Williams: Yes. I just thought about something. Now, you can take the fifth amendment if you want to. But, you were a community leader, your husband was, what you call the black elite, you know, intellectually, in terms of leadership in the community. How did the grass roots black community view you and your children and the doctor?

Polk: Well, most of the people in the community, we had no problem with them. Had no problems, because the people really respected and loved my husband. I'd say the grass roots people, because my husband, the one thing that I can say about him was, that he treated people whether they paid him or not, and he helped others. But, you knew there was probably some innate jealousy around in the community and you didn't worry about it, and you just told your children to treat everybody like you want to be treated. And if they did otherwise, well then you would know to try to go around another route. Because all of my children are very affable. I mean, I think. And I have always had a way that I would just speak to everybody, whether I knew them or not. You know. And if they didn't respond, that was all right, and if they did, wonderful. So I still do that because I love life and love people. And I just enjoy living.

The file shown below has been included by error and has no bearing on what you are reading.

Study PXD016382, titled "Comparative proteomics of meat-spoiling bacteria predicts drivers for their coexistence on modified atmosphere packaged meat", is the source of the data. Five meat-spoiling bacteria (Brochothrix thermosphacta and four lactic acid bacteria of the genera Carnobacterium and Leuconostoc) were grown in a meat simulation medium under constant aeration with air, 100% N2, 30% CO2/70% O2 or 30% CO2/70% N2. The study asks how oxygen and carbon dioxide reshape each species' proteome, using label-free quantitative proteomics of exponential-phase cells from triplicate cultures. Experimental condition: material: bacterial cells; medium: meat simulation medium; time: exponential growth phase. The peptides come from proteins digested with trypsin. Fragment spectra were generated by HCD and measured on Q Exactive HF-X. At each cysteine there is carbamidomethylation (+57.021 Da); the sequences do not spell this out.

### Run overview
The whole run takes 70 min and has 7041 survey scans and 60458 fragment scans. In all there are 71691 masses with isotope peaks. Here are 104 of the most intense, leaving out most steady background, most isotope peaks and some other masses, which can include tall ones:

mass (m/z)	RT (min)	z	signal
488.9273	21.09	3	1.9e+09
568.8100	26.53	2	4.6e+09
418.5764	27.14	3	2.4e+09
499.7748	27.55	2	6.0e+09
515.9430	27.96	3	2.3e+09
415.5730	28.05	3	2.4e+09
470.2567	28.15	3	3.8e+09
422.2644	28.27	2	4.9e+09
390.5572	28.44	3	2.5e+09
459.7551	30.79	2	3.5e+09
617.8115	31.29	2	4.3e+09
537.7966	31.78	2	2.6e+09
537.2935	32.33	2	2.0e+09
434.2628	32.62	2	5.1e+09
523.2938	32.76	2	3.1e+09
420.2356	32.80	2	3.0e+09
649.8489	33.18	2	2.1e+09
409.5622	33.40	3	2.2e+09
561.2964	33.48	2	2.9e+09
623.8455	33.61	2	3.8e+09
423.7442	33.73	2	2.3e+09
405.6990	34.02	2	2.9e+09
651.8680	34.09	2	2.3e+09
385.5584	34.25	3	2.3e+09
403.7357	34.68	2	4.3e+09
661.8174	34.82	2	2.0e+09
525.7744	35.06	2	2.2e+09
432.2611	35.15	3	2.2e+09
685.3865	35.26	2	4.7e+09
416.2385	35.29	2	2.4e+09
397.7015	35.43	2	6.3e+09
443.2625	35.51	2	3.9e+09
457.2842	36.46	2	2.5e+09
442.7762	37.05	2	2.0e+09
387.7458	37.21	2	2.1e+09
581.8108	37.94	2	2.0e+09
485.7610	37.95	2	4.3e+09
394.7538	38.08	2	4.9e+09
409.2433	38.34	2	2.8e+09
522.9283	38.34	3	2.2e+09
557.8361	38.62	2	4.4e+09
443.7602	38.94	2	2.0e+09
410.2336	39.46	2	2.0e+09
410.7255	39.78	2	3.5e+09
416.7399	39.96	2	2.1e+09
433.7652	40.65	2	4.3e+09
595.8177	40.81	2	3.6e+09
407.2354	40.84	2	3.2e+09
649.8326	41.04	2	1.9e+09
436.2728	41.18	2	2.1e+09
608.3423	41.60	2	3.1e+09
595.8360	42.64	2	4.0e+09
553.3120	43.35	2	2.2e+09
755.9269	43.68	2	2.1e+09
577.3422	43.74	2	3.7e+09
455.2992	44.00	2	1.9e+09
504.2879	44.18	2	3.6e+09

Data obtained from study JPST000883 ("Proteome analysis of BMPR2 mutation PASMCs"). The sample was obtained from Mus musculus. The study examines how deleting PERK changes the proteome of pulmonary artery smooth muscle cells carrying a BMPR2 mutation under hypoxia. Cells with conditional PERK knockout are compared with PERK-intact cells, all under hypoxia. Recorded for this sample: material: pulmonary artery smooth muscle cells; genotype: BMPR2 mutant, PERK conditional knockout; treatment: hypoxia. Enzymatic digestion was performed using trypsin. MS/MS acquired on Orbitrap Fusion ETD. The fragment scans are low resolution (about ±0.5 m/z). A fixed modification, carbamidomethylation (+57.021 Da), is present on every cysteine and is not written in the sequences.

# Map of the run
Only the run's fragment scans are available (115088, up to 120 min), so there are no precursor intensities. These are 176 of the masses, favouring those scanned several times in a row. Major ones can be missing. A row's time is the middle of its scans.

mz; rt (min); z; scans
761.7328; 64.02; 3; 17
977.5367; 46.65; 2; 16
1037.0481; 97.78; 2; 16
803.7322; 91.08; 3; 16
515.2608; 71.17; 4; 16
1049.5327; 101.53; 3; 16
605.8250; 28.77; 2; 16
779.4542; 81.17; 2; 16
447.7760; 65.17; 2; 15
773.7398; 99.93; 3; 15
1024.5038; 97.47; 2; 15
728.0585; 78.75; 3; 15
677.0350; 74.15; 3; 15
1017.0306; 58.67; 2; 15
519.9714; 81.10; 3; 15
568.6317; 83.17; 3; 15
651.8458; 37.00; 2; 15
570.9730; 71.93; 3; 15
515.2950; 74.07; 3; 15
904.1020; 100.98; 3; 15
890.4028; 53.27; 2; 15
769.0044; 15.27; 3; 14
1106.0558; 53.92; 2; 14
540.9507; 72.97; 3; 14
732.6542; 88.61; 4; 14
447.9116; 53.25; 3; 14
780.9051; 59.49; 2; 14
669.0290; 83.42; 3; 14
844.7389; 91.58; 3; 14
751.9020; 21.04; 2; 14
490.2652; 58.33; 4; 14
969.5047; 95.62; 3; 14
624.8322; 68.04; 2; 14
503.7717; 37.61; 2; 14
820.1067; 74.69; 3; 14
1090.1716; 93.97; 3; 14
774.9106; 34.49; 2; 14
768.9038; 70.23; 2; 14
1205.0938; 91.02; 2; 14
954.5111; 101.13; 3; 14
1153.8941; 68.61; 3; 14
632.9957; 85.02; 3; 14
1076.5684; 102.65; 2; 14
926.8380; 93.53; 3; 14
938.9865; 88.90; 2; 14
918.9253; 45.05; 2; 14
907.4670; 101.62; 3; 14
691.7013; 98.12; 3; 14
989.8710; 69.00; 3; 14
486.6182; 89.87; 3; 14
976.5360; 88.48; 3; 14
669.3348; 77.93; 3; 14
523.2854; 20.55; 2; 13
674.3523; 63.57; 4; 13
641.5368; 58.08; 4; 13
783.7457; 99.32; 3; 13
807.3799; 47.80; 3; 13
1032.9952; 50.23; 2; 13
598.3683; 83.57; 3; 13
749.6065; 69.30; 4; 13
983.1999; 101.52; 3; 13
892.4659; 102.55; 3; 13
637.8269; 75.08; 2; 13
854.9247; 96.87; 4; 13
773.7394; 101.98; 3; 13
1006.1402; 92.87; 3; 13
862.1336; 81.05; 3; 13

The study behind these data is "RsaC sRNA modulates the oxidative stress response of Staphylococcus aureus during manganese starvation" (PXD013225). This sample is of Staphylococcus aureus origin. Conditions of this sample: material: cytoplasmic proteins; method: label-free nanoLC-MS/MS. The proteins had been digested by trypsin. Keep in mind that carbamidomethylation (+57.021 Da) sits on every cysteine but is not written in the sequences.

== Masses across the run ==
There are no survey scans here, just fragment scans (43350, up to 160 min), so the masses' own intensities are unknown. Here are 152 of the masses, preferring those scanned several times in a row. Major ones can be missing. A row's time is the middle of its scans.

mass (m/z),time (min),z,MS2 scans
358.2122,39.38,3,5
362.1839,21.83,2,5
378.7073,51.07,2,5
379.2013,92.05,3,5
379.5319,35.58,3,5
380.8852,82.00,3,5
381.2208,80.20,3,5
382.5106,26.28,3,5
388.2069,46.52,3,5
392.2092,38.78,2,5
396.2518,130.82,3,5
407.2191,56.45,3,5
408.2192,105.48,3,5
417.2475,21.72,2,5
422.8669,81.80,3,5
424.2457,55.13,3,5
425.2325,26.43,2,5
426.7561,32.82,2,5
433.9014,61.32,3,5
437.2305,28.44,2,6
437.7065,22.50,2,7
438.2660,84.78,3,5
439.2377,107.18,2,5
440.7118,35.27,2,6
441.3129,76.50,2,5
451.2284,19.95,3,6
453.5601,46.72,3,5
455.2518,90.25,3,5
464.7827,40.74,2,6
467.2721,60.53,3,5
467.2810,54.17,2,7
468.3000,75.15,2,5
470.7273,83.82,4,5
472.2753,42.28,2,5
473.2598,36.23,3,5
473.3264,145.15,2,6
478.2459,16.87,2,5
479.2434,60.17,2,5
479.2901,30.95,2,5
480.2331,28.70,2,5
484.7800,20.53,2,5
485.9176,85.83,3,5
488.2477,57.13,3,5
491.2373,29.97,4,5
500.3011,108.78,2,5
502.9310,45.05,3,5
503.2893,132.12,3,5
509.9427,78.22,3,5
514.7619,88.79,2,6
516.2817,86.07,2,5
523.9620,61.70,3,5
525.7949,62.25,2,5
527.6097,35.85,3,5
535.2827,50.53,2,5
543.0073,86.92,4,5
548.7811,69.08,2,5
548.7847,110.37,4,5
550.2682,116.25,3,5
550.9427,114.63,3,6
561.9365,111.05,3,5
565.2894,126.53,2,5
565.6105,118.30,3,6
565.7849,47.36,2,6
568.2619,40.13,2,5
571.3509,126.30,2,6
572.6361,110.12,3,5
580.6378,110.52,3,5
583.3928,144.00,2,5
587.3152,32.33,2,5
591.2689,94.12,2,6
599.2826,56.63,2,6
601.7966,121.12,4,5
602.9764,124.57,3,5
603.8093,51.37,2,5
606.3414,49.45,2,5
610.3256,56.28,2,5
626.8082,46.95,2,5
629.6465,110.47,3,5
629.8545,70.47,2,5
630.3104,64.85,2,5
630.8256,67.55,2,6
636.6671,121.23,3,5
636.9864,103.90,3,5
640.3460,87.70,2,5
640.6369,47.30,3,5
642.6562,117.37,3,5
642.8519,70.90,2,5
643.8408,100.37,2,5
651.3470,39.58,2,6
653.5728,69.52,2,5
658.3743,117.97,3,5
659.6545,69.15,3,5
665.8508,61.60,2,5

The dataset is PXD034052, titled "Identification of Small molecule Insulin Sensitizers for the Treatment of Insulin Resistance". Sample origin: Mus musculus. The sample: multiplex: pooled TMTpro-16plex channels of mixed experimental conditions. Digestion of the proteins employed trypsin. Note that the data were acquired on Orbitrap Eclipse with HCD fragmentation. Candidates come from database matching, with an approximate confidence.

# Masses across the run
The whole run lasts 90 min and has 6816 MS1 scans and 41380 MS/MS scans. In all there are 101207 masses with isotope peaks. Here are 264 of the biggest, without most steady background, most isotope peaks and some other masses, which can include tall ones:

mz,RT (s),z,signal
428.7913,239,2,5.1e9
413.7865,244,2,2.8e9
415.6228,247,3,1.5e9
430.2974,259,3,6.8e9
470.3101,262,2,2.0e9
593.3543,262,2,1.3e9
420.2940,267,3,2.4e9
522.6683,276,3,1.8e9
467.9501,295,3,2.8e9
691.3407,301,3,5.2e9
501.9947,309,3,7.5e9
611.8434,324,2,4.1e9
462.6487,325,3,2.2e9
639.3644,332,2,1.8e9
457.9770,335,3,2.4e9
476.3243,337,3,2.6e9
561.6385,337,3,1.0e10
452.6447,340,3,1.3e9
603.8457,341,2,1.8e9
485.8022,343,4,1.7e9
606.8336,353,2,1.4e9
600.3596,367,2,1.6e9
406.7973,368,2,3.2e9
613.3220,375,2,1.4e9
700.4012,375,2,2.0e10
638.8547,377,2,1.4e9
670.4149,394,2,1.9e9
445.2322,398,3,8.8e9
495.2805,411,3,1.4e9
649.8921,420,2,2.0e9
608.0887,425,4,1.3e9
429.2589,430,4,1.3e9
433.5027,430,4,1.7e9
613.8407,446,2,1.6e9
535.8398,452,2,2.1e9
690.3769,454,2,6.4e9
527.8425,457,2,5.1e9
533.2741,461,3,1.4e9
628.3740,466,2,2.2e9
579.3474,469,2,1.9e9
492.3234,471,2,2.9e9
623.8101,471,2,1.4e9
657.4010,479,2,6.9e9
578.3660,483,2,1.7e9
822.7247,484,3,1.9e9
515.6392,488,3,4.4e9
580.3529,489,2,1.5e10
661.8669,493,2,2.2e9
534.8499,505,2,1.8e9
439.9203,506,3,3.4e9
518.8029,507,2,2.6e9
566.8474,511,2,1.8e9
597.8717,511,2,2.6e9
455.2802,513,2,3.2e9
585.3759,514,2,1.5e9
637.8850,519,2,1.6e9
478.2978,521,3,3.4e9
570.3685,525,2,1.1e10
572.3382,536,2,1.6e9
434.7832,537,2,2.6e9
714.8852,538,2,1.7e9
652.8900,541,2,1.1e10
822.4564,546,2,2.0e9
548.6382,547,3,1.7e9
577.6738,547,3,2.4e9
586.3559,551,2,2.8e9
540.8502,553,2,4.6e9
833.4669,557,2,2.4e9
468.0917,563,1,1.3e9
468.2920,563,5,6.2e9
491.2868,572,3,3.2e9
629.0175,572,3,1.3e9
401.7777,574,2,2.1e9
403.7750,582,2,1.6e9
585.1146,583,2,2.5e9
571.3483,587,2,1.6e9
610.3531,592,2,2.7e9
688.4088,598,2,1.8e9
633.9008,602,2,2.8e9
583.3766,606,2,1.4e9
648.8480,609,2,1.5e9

Williams: Which one is the most militant of your kids? Out of your five? The one that really didn't take no mess.

Polk: Growing up, I think my daughter who is in junior college administration was the one. Now she went to Brown. And I think she was more militant than the others.

Williams: And what is her name again.

Polk: Her name is Anita. She is in Chattanooga, but I think that the social life at Brown, and going on, so she didn't do as well as we knew that she could do, so we just brought her back from that environment because she was wanting to be engrossed in the sororities and that sort of thing, and we thought that she should at least stick with what she was there for, at least for the first two years. I had a brother who was working at the University of Tennessee at Chattanooga and we told her to go there, and to go to school. And she worked and finished there. She came home first and worked in our office, and then she went there and got her Bachelor's degree and then got a fellowship to study at the University of Tennessee at Tullahoma Institute and then got a Master's degree in science engineering. And then she worked for TVA with maps and remote sensing and a whole lot of stuff, and then she got burned out. And that is when she decided to go into teaching. You didn't have to be militant in a black school, you know. You just got your work. [In] Jo Lynn's class [(my oldest daughter), there were many] smart students, and they were all friends, that had such a large number of smart students in a particular class. Because one of her very good friends is worldwide known. She and her husband are architects and from Atlanta.

Williams: And who is that?